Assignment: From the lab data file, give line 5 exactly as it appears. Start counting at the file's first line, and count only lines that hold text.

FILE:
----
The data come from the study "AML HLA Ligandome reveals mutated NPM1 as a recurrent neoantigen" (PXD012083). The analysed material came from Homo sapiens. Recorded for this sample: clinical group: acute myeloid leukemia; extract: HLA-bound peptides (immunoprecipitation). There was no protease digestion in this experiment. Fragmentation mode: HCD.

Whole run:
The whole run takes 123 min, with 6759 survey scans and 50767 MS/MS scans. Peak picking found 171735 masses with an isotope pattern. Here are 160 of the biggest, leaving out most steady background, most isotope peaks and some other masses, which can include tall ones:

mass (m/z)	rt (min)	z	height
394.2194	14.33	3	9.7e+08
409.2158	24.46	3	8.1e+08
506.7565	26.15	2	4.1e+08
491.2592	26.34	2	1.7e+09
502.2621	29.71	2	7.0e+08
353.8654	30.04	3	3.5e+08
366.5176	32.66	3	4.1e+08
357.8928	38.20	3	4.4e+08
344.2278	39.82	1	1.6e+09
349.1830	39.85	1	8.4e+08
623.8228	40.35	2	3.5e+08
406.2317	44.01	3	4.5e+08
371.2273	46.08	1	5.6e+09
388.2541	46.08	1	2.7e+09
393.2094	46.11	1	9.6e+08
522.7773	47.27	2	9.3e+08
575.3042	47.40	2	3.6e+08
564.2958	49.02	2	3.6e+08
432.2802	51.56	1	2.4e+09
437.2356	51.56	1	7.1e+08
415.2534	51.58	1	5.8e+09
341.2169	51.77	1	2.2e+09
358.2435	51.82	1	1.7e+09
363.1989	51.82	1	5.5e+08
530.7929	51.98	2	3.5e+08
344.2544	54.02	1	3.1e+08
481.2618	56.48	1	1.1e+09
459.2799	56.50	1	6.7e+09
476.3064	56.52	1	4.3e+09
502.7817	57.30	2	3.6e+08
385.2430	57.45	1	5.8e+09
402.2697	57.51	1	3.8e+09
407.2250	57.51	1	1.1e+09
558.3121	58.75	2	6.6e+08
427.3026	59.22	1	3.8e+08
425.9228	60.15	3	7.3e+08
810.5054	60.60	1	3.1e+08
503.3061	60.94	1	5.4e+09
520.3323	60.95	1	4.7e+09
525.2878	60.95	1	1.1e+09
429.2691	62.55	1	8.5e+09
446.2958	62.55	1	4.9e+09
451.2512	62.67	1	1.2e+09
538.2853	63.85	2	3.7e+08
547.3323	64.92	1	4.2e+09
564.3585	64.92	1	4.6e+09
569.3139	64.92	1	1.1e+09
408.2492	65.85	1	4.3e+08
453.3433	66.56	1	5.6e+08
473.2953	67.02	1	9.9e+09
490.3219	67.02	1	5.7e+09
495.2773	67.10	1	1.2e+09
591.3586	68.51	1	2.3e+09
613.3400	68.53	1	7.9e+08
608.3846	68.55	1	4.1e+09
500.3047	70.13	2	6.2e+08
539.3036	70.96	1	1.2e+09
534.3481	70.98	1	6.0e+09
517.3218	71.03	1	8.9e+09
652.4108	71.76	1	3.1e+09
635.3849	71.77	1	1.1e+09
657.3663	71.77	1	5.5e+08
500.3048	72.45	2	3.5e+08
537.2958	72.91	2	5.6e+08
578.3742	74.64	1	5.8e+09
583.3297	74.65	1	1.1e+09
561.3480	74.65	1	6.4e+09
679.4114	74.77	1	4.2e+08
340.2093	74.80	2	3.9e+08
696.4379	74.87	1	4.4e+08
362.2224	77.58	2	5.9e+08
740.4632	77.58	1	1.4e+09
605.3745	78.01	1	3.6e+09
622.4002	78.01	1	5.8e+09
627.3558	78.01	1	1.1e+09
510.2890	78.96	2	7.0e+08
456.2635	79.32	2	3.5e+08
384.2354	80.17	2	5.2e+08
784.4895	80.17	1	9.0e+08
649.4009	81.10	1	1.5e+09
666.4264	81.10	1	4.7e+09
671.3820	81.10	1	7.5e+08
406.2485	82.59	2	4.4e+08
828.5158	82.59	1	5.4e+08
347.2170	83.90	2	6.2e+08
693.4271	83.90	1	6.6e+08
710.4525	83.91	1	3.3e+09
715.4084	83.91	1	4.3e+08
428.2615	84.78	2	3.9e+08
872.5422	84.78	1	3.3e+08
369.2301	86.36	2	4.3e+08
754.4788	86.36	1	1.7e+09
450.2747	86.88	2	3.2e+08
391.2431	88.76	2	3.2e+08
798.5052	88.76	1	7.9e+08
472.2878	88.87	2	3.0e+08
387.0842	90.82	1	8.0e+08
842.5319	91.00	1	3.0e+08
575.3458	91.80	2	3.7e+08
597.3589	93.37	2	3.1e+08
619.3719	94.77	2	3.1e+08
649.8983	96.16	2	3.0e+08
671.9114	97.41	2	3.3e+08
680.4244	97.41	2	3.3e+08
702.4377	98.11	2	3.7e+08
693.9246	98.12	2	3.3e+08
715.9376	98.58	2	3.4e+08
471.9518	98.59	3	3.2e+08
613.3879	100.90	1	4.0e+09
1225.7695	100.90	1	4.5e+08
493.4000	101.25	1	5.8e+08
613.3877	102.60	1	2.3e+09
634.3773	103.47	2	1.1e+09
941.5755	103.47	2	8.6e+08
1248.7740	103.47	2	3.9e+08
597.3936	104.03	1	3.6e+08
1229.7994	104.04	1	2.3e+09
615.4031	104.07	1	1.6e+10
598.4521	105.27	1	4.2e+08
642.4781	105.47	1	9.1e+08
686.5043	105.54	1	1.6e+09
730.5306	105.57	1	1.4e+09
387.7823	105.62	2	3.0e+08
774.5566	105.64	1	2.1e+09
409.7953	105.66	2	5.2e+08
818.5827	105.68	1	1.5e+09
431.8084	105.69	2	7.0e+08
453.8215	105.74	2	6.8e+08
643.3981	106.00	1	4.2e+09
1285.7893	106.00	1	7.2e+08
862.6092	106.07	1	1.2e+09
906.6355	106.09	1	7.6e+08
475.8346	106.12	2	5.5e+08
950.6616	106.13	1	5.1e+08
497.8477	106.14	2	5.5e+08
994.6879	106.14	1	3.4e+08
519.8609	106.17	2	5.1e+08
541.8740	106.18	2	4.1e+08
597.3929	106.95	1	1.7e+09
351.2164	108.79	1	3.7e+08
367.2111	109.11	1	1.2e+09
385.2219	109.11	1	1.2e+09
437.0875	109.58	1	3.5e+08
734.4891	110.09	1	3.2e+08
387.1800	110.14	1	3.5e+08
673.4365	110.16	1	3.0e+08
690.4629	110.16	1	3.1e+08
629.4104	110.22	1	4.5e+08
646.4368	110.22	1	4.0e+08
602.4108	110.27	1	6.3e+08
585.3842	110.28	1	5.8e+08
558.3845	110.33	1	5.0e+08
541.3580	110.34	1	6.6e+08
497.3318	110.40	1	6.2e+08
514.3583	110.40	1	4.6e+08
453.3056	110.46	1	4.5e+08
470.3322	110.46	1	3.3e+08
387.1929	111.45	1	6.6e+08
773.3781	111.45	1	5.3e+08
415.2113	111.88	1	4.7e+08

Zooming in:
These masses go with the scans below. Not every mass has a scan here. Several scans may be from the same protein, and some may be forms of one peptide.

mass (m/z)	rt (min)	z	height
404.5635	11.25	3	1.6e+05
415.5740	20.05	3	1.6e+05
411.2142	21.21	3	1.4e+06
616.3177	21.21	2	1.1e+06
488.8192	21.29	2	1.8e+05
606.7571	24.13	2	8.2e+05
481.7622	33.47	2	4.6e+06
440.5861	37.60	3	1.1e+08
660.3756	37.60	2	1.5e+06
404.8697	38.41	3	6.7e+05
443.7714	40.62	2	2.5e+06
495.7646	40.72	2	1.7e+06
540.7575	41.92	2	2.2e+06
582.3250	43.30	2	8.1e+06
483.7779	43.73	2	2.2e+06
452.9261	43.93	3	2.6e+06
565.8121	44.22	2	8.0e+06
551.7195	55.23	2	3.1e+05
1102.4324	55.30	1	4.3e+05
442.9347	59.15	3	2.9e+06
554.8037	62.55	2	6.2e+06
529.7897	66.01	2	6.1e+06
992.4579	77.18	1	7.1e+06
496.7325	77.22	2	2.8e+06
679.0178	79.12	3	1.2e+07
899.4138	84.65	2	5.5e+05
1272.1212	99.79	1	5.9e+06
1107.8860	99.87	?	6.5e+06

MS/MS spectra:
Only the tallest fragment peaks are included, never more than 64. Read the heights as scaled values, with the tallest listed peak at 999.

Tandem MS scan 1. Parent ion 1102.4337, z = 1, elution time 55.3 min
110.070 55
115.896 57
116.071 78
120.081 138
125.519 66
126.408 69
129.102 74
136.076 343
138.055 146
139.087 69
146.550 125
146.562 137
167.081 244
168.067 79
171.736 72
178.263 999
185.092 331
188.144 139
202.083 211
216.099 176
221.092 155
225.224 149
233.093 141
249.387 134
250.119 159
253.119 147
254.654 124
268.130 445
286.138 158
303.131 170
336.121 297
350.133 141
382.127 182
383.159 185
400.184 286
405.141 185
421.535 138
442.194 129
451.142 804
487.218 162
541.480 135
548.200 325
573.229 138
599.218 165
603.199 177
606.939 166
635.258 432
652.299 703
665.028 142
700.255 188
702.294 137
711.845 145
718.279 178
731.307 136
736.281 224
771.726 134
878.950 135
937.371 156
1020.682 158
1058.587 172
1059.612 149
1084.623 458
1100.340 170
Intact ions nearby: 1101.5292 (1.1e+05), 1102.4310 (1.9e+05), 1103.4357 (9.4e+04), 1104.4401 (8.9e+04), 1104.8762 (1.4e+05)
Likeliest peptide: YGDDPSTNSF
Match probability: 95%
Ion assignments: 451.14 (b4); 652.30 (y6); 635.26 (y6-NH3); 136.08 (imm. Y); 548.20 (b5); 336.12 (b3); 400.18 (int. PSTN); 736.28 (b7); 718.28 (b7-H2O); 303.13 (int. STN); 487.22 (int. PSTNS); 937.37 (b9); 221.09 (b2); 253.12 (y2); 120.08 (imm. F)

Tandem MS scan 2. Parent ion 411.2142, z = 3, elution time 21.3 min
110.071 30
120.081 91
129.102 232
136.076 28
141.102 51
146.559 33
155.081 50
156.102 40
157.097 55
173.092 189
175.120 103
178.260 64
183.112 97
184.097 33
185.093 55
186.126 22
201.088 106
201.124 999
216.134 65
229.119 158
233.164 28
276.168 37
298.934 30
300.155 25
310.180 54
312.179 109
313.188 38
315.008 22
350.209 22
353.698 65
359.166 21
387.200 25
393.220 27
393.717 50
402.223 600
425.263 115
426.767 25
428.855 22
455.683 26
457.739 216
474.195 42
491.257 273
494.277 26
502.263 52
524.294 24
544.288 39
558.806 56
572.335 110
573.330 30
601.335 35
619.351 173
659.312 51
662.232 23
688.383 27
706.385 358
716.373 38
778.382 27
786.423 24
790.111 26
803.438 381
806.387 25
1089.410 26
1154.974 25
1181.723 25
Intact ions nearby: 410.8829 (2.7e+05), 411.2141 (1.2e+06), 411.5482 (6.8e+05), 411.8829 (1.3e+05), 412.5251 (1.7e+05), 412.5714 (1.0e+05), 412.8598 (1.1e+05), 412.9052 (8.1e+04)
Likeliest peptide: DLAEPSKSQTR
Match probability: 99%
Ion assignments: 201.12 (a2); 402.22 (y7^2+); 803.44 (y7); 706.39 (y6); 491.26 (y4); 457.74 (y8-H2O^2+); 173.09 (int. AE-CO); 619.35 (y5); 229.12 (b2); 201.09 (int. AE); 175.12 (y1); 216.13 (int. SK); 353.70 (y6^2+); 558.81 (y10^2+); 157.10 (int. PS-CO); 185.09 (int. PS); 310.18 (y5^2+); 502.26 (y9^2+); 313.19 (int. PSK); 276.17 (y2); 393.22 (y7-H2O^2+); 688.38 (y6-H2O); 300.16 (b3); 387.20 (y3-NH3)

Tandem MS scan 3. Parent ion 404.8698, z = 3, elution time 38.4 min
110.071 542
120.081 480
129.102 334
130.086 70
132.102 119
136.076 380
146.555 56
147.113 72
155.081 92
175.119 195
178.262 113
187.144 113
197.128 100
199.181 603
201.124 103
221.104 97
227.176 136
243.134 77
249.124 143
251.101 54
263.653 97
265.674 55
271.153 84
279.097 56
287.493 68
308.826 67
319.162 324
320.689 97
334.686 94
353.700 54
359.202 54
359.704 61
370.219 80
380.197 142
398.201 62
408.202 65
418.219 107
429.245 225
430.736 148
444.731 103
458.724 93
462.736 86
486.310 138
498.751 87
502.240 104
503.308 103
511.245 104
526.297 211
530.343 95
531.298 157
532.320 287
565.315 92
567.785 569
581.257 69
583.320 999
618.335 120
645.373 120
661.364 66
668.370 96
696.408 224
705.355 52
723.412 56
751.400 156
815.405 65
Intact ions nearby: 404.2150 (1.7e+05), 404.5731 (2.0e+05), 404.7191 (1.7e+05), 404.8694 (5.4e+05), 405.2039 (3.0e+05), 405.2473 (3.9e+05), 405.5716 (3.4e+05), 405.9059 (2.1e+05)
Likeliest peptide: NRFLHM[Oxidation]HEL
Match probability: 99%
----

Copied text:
394.2194	14.33	3	9.7e+08